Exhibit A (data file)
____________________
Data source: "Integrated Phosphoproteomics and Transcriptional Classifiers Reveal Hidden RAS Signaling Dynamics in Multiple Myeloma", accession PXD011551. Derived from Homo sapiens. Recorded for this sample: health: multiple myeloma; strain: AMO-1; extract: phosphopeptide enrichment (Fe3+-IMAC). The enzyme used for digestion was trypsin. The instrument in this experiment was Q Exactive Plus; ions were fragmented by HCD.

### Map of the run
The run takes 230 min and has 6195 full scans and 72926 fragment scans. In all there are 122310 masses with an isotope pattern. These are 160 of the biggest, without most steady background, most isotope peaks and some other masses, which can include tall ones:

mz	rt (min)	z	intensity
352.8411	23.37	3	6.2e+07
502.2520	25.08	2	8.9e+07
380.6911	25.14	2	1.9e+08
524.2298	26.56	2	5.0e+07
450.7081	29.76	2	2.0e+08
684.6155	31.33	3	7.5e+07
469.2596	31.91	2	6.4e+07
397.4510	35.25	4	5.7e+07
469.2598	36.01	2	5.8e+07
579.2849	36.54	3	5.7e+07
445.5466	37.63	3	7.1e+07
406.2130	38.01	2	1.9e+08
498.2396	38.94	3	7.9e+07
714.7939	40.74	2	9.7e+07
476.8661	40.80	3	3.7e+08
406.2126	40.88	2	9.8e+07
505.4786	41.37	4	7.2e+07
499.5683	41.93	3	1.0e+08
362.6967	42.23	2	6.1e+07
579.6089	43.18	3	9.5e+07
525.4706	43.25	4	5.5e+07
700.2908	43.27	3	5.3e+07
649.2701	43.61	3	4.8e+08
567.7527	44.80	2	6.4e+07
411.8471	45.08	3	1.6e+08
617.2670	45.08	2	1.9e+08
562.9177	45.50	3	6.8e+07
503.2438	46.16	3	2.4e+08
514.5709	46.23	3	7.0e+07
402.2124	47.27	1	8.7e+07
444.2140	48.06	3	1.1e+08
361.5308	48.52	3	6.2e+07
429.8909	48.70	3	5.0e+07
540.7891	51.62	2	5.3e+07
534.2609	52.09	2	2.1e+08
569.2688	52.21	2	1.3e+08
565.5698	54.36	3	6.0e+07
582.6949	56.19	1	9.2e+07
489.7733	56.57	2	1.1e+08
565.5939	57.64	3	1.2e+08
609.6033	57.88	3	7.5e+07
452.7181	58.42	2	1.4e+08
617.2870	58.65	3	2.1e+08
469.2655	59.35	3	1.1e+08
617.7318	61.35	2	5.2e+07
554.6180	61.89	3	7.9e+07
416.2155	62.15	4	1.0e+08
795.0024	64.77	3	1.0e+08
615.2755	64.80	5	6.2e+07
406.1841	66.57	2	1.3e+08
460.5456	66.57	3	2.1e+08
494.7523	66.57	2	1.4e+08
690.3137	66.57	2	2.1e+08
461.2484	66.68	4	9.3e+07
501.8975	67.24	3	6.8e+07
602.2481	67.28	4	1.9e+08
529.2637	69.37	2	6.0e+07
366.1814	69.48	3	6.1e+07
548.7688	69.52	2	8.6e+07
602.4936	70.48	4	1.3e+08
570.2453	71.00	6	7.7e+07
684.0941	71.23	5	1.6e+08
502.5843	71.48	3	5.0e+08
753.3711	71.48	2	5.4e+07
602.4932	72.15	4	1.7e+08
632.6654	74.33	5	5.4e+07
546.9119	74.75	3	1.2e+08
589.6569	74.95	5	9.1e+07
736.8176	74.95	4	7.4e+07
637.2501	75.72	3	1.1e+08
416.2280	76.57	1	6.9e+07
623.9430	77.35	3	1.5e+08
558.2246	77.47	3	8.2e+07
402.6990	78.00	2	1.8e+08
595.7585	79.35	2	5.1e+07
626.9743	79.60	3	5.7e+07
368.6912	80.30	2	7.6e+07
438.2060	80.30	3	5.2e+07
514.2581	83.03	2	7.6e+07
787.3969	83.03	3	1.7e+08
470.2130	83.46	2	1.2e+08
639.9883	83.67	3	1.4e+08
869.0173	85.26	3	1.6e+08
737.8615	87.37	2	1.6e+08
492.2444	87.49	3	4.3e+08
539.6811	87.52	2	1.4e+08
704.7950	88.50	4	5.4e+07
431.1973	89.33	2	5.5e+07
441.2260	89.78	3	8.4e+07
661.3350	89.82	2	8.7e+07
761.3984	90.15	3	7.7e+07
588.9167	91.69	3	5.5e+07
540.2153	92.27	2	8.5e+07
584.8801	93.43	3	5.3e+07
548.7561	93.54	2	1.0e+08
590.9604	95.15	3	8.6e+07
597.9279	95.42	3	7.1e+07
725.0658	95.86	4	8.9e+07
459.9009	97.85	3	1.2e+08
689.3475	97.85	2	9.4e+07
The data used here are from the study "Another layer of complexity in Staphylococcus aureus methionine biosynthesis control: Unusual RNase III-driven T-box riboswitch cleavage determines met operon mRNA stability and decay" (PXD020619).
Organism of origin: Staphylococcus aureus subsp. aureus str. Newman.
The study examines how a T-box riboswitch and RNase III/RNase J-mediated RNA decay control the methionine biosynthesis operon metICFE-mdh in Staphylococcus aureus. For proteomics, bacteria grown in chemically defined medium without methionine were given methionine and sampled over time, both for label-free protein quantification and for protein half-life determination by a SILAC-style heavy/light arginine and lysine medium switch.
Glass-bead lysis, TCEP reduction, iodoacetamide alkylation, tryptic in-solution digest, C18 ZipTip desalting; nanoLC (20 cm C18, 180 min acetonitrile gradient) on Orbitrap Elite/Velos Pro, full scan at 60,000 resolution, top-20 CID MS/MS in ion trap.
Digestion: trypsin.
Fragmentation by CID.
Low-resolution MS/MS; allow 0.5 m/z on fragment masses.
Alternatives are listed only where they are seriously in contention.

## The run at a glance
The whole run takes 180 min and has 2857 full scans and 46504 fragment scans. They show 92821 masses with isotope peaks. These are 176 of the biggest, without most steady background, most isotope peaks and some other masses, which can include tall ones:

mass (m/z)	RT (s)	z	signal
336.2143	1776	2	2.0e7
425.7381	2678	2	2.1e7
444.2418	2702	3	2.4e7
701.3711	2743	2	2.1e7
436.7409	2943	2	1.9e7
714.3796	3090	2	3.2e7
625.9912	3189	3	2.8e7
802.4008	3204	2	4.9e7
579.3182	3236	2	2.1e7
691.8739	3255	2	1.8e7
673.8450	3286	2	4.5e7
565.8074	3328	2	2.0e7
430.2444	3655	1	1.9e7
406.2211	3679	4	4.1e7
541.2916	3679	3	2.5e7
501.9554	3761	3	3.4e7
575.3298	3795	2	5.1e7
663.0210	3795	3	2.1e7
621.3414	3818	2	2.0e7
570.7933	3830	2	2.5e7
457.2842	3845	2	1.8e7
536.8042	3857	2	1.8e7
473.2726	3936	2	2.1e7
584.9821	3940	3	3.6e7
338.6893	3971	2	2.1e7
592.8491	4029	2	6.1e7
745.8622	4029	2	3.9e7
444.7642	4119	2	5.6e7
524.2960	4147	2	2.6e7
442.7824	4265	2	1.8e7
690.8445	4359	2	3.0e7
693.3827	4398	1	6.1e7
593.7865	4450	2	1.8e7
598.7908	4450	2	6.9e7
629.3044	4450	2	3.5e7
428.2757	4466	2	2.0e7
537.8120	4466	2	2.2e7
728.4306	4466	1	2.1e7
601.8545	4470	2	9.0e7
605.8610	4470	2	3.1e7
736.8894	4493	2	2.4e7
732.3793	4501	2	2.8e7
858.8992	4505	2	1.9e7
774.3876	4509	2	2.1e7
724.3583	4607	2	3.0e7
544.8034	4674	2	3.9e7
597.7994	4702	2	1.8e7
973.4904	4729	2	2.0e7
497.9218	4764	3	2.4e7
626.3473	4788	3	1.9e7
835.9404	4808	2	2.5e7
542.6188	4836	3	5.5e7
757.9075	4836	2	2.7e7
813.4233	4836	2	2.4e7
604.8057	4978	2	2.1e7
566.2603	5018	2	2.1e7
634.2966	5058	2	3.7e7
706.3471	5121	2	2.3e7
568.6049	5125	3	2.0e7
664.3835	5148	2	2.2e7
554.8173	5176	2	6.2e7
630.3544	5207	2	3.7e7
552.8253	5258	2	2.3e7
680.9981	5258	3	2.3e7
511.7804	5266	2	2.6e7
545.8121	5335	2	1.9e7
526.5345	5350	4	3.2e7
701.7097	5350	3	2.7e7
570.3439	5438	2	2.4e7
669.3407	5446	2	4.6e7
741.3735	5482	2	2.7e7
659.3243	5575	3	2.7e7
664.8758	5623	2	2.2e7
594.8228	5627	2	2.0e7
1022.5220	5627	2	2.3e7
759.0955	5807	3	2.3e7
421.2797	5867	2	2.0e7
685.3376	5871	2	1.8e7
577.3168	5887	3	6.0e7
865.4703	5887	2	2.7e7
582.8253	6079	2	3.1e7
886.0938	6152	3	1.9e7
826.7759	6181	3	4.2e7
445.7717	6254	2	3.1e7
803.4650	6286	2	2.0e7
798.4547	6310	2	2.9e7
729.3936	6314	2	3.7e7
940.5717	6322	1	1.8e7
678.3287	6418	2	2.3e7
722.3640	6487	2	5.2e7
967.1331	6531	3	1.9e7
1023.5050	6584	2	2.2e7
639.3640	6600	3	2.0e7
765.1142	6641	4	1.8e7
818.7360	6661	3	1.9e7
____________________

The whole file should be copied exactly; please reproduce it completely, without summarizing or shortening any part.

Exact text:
Data source: "Integrated Phosphoproteomics and Transcriptional Classifiers Reveal Hidden RAS Signaling Dynamics in Multiple Myeloma", accession PXD011551. Derived from Homo sapiens. Recorded for this sample: health: multiple myeloma; strain: AMO-1; extract: phosphopeptide enrichment (Fe3+-IMAC). The enzyme used for digestion was trypsin. The instrument in this experiment was Q Exactive Plus; ions were fragmented by HCD.

### Map of the run
The run takes 230 min and has 6195 full scans and 72926 fragment scans. In all there are 122310 masses with an isotope pattern. These are 160 of the biggest, without most steady background, most isotope peaks and some other masses, which can include tall ones:

mz	rt (min)	z	intensity
352.8411	23.37	3	6.2e+07
502.2520	25.08	2	8.9e+07
380.6911	25.14	2	1.9e+08
524.2298	26.56	2	5.0e+07
450.7081	29.76	2	2.0e+08
684.6155	31.33	3	7.5e+07
469.2596	31.91	2	6.4e+07
397.4510	35.25	4	5.7e+07
469.2598	36.01	2	5.8e+07
579.2849	36.54	3	5.7e+07
445.5466	37.63	3	7.1e+07
406.2130	38.01	2	1.9e+08
498.2396	38.94	3	7.9e+07
714.7939	40.74	2	9.7e+07
476.8661	40.80	3	3.7e+08
406.2126	40.88	2	9.8e+07
505.4786	41.37	4	7.2e+07
499.5683	41.93	3	1.0e+08
362.6967	42.23	2	6.1e+07
579.6089	43.18	3	9.5e+07
525.4706	43.25	4	5.5e+07
700.2908	43.27	3	5.3e+07
649.2701	43.61	3	4.8e+08
567.7527	44.80	2	6.4e+07
411.8471	45.08	3	1.6e+08
617.2670	45.08	2	1.9e+08
562.9177	45.50	3	6.8e+07
503.2438	46.16	3	2.4e+08
514.5709	46.23	3	7.0e+07
402.2124	47.27	1	8.7e+07
444.2140	48.06	3	1.1e+08
361.5308	48.52	3	6.2e+07
429.8909	48.70	3	5.0e+07
540.7891	51.62	2	5.3e+07
534.2609	52.09	2	2.1e+08
569.2688	52.21	2	1.3e+08
565.5698	54.36	3	6.0e+07
582.6949	56.19	1	9.2e+07
489.7733	56.57	2	1.1e+08
565.5939	57.64	3	1.2e+08
609.6033	57.88	3	7.5e+07
452.7181	58.42	2	1.4e+08
617.2870	58.65	3	2.1e+08
469.2655	59.35	3	1.1e+08
617.7318	61.35	2	5.2e+07
554.6180	61.89	3	7.9e+07
416.2155	62.15	4	1.0e+08
795.0024	64.77	3	1.0e+08
615.2755	64.80	5	6.2e+07
406.1841	66.57	2	1.3e+08
460.5456	66.57	3	2.1e+08
494.7523	66.57	2	1.4e+08
690.3137	66.57	2	2.1e+08
461.2484	66.68	4	9.3e+07
501.8975	67.24	3	6.8e+07
602.2481	67.28	4	1.9e+08
529.2637	69.37	2	6.0e+07
366.1814	69.48	3	6.1e+07
548.7688	69.52	2	8.6e+07
602.4936	70.48	4	1.3e+08
570.2453	71.00	6	7.7e+07
684.0941	71.23	5	1.6e+08
502.5843	71.48	3	5.0e+08
753.3711	71.48	2	5.4e+07
602.4932	72.15	4	1.7e+08
632.6654	74.33	5	5.4e+07
546.9119	74.75	3	1.2e+08
589.6569	74.95	5	9.1e+07
736.8176	74.95	4	7.4e+07
637.2501	75.72	3	1.1e+08
416.2280	76.57	1	6.9e+07
623.9430	77.35	3	1.5e+08
558.2246	77.47	3	8.2e+07
402.6990	78.00	2	1.8e+08
595.7585	79.35	2	5.1e+07
626.9743	79.60	3	5.7e+07
368.6912	80.30	2	7.6e+07
438.2060	80.30	3	5.2e+07
514.2581	83.03	2	7.6e+07
787.3969	83.03	3	1.7e+08
470.2130	83.46	2	1.2e+08
639.9883	83.67	3	1.4e+08
869.0173	85.26	3	1.6e+08
737.8615	87.37	2	1.6e+08
492.2444	87.49	3	4.3e+08
539.6811	87.52	2	1.4e+08
704.7950	88.50	4	5.4e+07
431.1973	89.33	2	5.5e+07
441.2260	89.78	3	8.4e+07
661.3350	89.82	2	8.7e+07
761.3984	90.15	3	7.7e+07
588.9167	91.69	3	5.5e+07
540.2153	92.27	2	8.5e+07
584.8801	93.43	3	5.3e+07
548.7561	93.54	2	1.0e+08
590.9604	95.15	3	8.6e+07
597.9279	95.42	3	7.1e+07
725.0658	95.86	4	8.9e+07
459.9009	97.85	3	1.2e+08
689.3475	97.85	2	9.4e+07
The data used here are from the study "Another layer of complexity in Staphylococcus aureus methionine biosynthesis control: Unusual RNase III-driven T-box riboswitch cleavage determines met operon mRNA stability and decay" (PXD020619).
Organism of origin: Staphylococcus aureus subsp. aureus str. Newman.
The study examines how a T-box riboswitch and RNase III/RNase J-mediated RNA decay control the methionine biosynthesis operon metICFE-mdh in Staphylococcus aureus. For proteomics, bacteria grown in chemically defined medium without methionine were given methionine and sampled over time, both for label-free protein quantification and for protein half-life determination by a SILAC-style heavy/light arginine and lysine medium switch.
Glass-bead lysis, TCEP reduction, iodoacetamide alkylation, tryptic in-solution digest, C18 ZipTip desalting; nanoLC (20 cm C18, 180 min acetonitrile gradient) on Orbitrap Elite/Velos Pro, full scan at 60,000 resolution, top-20 CID MS/MS in ion trap.
Digestion: trypsin.
Fragmentation by CID.
Low-resolution MS/MS; allow 0.5 m/z on fragment masses.
Alternatives are listed only where they are seriously in contention.

## The run at a glance
The whole run takes 180 min and has 2857 full scans and 46504 fragment scans. They show 92821 masses with isotope peaks. These are 176 of the biggest, without most steady background, most isotope peaks and some other masses, which can include tall ones:

mass (m/z)	RT (s)	z	signal
336.2143	1776	2	2.0e7
425.7381	2678	2	2.1e7
444.2418	2702	3	2.4e7
701.3711	2743	2	2.1e7
436.7409	2943	2	1.9e7
714.3796	3090	2	3.2e7
625.9912	3189	3	2.8e7
802.4008	3204	2	4.9e7
579.3182	3236	2	2.1e7
691.8739	3255	2	1.8e7
673.8450	3286	2	4.5e7
565.8074	3328	2	2.0e7
430.2444	3655	1	1.9e7
406.2211	3679	4	4.1e7
541.2916	3679	3	2.5e7
501.9554	3761	3	3.4e7
575.3298	3795	2	5.1e7
663.0210	3795	3	2.1e7
621.3414	3818	2	2.0e7
570.7933	3830	2	2.5e7
457.2842	3845	2	1.8e7
536.8042	3857	2	1.8e7
473.2726	3936	2	2.1e7
584.9821	3940	3	3.6e7
338.6893	3971	2	2.1e7
592.8491	4029	2	6.1e7
745.8622	4029	2	3.9e7
444.7642	4119	2	5.6e7
524.2960	4147	2	2.6e7
442.7824	4265	2	1.8e7
690.8445	4359	2	3.0e7
693.3827	4398	1	6.1e7
593.7865	4450	2	1.8e7
598.7908	4450	2	6.9e7
629.3044	4450	2	3.5e7
428.2757	4466	2	2.0e7
537.8120	4466	2	2.2e7
728.4306	4466	1	2.1e7
601.8545	4470	2	9.0e7
605.8610	4470	2	3.1e7
736.8894	4493	2	2.4e7
732.3793	4501	2	2.8e7
858.8992	4505	2	1.9e7
774.3876	4509	2	2.1e7
724.3583	4607	2	3.0e7
544.8034	4674	2	3.9e7
597.7994	4702	2	1.8e7
973.4904	4729	2	2.0e7
497.9218	4764	3	2.4e7
626.3473	4788	3	1.9e7
835.9404	4808	2	2.5e7
542.6188	4836	3	5.5e7
757.9075	4836	2	2.7e7
813.4233	4836	2	2.4e7
604.8057	4978	2	2.1e7
566.2603	5018	2	2.1e7
634.2966	5058	2	3.7e7
706.3471	5121	2	2.3e7
568.6049	5125	3	2.0e7
664.3835	5148	2	2.2e7
554.8173	5176	2	6.2e7
630.3544	5207	2	3.7e7
552.8253	5258	2	2.3e7
680.9981	5258	3	2.3e7
511.7804	5266	2	2.6e7
545.8121	5335	2	1.9e7
526.5345	5350	4	3.2e7
701.7097	5350	3	2.7e7
570.3439	5438	2	2.4e7
669.3407	5446	2	4.6e7
741.3735	5482	2	2.7e7
659.3243	5575	3	2.7e7
664.8758	5623	2	2.2e7
594.8228	5627	2	2.0e7
1022.5220	5627	2	2.3e7
759.0955	5807	3	2.3e7
421.2797	5867	2	2.0e7
685.3376	5871	2	1.8e7
577.3168	5887	3	6.0e7
865.4703	5887	2	2.7e7
582.8253	6079	2	3.1e7
886.0938	6152	3	1.9e7
826.7759	6181	3	4.2e7
445.7717	6254	2	3.1e7
803.4650	6286	2	2.0e7
798.4547	6310	2	2.9e7
729.3936	6314	2	3.7e7
940.5717	6322	1	1.8e7
678.3287	6418	2	2.3e7
722.3640	6487	2	5.2e7
967.1331	6531	3	1.9e7
1023.5050	6584	2	2.2e7
639.3640	6600	3	2.0e7
765.1142	6641	4	1.8e7
818.7360	6661	3	1.9e7